Linda Thiel, partner at architectural practice White Arkitekter, on how she got started in property, her top TV and book picks, the celebrity she would most like to meet and her number one travel destination.
How did you join the property industry?
Growing up in central Stockholm, I was always interested in buildings and why places in the city felt so different. Combined with a fascination for drawings, this led me to study architecture at the Royal Institute of Technology in Stockholm. I co-founded a practice right after qualifying and worked closely with clients and contractors, which was a steep learning curve and gave me a deeper understanding of quality, production, cost and viability.
What does your job entail?
White Arkitekter’s diverse client base means my projects range from affordable housing and urban regeneration to retrofit and commercial timber buildings. I always knew I wanted to remain hands-on, so although I spend a lot of my time public speaking, hosting workshops or presenting, I set aside days dedicated to drawing and designing.
What do you like most about the property industry?
The fact that we have the ability to develop a built environment that can change people’s lives for the better. We can design and build spaces that enrich communities and enhance the quality of life of every generation.
And what do you dislike most about it?
When the industry produces unsafe, poor-quality places that are not based on inclusive or sustainable principles. Our cities have become investment banks and, as a community, we need to reclaim them so they can truly be places for people to meet, respect each other, grow and thrive.
What would you change about the property industry?
We need to accelerate our net zero goals. Our planet is on fire and we cannot wait another decade or two before real change happens. We need to drive this revolution and prove it can be done.
What barriers or challenges have you overcome?
When I started working back in the late 1990s, I was usually the only woman in meetings and on sites, and I felt I had to be better than all the men just to prove my point (which was exhausting). Now that there are many more women in the ranks and I have gained experience, I am able to relax, trust the team and enjoy the collaborative process.
What are you most proud of in your career?
Founding my own practice in the early days of my career and then going on to open White’s London office. One project I am particularly proud of is the Gascoigne Estate. It was our first big competition win in the UK, and we brought the best of our Scandinavian design ethos and merged it with BeFirst’s aspirations and the context of Barking. It has involved working closely with the community, client and contractors across many phases and typologies within an overarching placemaking strategy.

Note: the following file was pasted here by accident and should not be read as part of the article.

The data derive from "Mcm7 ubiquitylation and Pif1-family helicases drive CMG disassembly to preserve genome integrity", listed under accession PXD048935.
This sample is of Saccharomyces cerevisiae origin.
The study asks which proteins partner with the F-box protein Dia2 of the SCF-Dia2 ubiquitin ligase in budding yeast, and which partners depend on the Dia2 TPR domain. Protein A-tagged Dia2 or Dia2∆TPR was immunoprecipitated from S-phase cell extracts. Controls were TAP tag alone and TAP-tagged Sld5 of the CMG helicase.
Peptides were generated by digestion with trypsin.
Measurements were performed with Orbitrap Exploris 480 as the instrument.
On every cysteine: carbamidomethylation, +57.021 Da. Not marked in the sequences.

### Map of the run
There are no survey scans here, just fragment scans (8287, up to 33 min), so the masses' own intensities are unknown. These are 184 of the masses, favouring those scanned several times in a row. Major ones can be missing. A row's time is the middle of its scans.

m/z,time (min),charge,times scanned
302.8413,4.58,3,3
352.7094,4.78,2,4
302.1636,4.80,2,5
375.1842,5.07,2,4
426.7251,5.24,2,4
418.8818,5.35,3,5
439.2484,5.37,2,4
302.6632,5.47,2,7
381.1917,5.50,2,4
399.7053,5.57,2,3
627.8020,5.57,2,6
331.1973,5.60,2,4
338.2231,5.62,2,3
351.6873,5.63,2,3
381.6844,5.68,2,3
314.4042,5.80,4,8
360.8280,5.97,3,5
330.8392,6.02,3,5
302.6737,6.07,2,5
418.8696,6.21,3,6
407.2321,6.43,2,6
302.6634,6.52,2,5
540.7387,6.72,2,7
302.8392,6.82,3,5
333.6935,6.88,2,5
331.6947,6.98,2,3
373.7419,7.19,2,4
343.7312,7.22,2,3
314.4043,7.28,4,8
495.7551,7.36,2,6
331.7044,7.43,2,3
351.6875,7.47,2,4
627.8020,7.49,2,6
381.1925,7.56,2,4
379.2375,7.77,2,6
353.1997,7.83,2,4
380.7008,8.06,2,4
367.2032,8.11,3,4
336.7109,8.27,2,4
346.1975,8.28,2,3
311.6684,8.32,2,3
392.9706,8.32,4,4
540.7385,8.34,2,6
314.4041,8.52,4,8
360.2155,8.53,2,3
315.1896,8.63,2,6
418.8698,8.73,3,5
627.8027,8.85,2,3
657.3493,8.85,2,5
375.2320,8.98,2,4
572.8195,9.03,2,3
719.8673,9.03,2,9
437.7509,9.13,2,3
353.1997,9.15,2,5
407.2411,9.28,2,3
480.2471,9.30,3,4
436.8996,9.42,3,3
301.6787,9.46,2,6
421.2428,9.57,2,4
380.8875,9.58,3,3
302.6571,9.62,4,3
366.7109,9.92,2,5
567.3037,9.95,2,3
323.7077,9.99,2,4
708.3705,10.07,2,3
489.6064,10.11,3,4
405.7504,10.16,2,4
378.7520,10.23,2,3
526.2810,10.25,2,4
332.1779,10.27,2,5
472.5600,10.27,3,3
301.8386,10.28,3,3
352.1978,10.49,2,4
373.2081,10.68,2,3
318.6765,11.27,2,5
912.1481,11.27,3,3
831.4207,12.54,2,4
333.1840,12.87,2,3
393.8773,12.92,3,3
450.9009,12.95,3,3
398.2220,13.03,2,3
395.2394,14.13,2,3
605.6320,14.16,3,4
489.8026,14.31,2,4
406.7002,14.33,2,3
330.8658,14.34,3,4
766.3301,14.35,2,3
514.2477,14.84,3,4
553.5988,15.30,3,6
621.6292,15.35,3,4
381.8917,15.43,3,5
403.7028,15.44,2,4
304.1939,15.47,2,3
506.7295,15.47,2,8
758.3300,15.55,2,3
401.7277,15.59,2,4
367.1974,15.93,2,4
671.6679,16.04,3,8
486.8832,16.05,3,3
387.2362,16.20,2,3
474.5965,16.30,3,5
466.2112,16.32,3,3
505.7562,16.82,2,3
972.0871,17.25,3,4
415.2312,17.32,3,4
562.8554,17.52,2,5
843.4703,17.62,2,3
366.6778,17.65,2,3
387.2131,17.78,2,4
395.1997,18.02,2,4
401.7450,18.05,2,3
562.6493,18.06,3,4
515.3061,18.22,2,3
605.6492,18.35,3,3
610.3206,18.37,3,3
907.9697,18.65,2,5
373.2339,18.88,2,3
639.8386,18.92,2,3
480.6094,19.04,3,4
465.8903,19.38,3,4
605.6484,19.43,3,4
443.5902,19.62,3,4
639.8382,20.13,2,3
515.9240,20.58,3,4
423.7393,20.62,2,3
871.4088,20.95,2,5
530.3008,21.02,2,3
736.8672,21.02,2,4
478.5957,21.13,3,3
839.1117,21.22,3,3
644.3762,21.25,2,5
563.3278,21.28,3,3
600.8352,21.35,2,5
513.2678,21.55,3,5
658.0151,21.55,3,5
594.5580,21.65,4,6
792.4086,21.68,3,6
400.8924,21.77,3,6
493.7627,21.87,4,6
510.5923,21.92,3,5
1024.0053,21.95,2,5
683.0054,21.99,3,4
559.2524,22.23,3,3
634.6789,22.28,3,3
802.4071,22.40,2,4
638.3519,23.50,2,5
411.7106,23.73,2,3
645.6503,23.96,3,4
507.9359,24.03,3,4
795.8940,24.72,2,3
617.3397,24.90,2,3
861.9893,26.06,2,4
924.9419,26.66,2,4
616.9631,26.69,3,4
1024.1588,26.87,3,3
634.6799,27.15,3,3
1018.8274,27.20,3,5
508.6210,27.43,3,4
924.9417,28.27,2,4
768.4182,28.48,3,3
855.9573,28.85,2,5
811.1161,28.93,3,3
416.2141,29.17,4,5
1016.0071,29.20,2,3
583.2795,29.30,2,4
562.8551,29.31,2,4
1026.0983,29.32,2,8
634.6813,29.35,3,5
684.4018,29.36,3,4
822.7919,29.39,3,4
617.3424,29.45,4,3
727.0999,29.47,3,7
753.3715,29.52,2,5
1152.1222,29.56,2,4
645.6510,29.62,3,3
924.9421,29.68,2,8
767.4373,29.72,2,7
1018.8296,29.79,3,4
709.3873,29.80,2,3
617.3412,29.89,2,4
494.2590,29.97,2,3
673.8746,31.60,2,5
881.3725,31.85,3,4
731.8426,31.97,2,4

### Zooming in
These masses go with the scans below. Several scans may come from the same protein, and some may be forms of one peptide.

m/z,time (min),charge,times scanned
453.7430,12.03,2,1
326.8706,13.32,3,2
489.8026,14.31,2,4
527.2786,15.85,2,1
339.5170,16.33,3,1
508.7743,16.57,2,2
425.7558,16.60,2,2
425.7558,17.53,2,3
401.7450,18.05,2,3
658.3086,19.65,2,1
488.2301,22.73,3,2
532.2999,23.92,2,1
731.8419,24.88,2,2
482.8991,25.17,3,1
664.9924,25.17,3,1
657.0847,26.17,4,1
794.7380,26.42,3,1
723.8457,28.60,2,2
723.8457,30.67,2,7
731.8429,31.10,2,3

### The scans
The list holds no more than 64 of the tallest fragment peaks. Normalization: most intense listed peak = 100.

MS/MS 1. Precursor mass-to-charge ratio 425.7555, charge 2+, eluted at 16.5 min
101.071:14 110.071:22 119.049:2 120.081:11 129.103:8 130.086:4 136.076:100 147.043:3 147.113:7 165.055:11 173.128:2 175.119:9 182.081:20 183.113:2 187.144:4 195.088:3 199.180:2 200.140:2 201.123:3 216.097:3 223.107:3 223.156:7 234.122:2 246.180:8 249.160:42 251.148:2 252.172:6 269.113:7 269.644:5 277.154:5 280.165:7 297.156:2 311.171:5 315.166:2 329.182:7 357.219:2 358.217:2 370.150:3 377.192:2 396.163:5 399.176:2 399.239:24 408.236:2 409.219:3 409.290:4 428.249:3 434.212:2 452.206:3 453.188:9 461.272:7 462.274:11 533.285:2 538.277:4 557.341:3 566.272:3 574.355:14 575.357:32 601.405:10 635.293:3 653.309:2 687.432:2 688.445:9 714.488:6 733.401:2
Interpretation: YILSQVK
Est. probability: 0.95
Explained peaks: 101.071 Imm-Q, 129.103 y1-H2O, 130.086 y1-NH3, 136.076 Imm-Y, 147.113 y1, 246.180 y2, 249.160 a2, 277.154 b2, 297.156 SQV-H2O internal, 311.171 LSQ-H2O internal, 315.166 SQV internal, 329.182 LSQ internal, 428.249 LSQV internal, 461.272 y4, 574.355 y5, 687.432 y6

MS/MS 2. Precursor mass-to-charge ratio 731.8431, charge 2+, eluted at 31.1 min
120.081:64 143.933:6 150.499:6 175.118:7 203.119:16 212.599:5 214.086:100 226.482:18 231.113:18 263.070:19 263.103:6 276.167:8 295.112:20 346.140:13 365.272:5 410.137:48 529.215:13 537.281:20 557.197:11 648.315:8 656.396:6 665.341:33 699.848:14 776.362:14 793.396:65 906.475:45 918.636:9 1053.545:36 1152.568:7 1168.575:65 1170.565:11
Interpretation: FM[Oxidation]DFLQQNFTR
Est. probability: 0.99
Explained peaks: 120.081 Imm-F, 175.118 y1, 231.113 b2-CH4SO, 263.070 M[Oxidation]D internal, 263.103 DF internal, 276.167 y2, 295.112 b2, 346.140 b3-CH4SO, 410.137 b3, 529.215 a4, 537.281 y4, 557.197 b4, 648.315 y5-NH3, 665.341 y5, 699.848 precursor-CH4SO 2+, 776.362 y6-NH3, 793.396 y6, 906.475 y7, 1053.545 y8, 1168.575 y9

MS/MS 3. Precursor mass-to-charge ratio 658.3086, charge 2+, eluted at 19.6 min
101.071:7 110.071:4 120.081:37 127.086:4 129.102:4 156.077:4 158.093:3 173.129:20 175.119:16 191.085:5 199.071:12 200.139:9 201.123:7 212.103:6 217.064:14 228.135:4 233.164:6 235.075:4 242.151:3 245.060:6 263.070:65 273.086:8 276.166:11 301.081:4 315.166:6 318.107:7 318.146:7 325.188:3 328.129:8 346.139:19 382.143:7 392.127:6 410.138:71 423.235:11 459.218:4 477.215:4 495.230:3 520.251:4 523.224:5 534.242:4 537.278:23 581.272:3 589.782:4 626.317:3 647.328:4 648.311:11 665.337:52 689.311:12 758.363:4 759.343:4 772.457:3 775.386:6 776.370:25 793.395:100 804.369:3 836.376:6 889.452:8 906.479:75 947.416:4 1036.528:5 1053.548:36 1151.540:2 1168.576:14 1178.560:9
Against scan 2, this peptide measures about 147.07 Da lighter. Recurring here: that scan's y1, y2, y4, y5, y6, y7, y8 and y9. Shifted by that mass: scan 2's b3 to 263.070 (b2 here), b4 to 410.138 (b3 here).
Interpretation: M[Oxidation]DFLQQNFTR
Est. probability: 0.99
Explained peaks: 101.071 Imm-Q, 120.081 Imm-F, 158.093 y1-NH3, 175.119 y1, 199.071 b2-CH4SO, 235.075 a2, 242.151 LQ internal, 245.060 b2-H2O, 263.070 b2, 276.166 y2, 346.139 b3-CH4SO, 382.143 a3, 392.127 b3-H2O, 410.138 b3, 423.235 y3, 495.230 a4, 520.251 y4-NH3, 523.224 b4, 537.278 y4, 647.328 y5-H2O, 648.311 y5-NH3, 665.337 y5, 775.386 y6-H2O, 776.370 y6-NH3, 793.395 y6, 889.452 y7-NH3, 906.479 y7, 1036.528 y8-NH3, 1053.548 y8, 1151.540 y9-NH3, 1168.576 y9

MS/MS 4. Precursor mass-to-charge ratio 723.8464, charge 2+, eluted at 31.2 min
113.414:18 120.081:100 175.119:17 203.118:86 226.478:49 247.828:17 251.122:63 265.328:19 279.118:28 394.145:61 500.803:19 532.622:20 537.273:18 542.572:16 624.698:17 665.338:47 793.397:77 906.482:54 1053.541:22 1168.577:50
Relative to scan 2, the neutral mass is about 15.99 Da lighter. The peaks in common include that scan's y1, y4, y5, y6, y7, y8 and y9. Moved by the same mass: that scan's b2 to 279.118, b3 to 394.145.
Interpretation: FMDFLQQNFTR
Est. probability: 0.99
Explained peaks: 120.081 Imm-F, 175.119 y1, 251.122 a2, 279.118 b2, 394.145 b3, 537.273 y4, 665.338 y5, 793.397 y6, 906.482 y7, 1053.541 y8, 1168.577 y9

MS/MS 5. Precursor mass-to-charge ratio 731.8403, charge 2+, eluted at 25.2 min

What advice would you give someone starting a career in the property industry?
Make sure you look at the bigger picture. Creating places needs a holistic approach, so even if you are an expert in your specific field, consider different perspectives. We are all the same but unique in our own way, and places need to reflect that.
Something to watch:
I have just finished watching the TV series Succession and did not initially think I would enjoy it. The family has such a complicated relationship – they are all so incredibly mean to each other – yet there are moments of humour, warmth and love in there. I enjoyed following the individual characters, despite their absurd billionaire lifestyles, and seeing how they evolve over time.
Something to read:
The narrative in Richard Powers’ novel The Overstory weaves together personal stories and their relationship to nature, trees, history, beauty, science and myth. It is also dreamy, weird and fascinating – just a great read.
The celebrity I’d most like to meet:
I chose architecture instead of music when I started university and don’t regret it, but even so the celebrity I would most like to spend an hour with (in a music studio) is pop star Robyn – to be in the room with a great creative mind, see her process, feel the music and talk about what music means to her.
Top travel destination:
My number-one travel destination is Kebnekaise, the highest mountain in Sweden, for the hiking, mountain climbing, sleeping in tents on the glacier and being the first ones up on the peak in the morning. There, one is close to nature and it is cold as hell, but it is an amazing experience. I have done it once and am looking forward to the next time.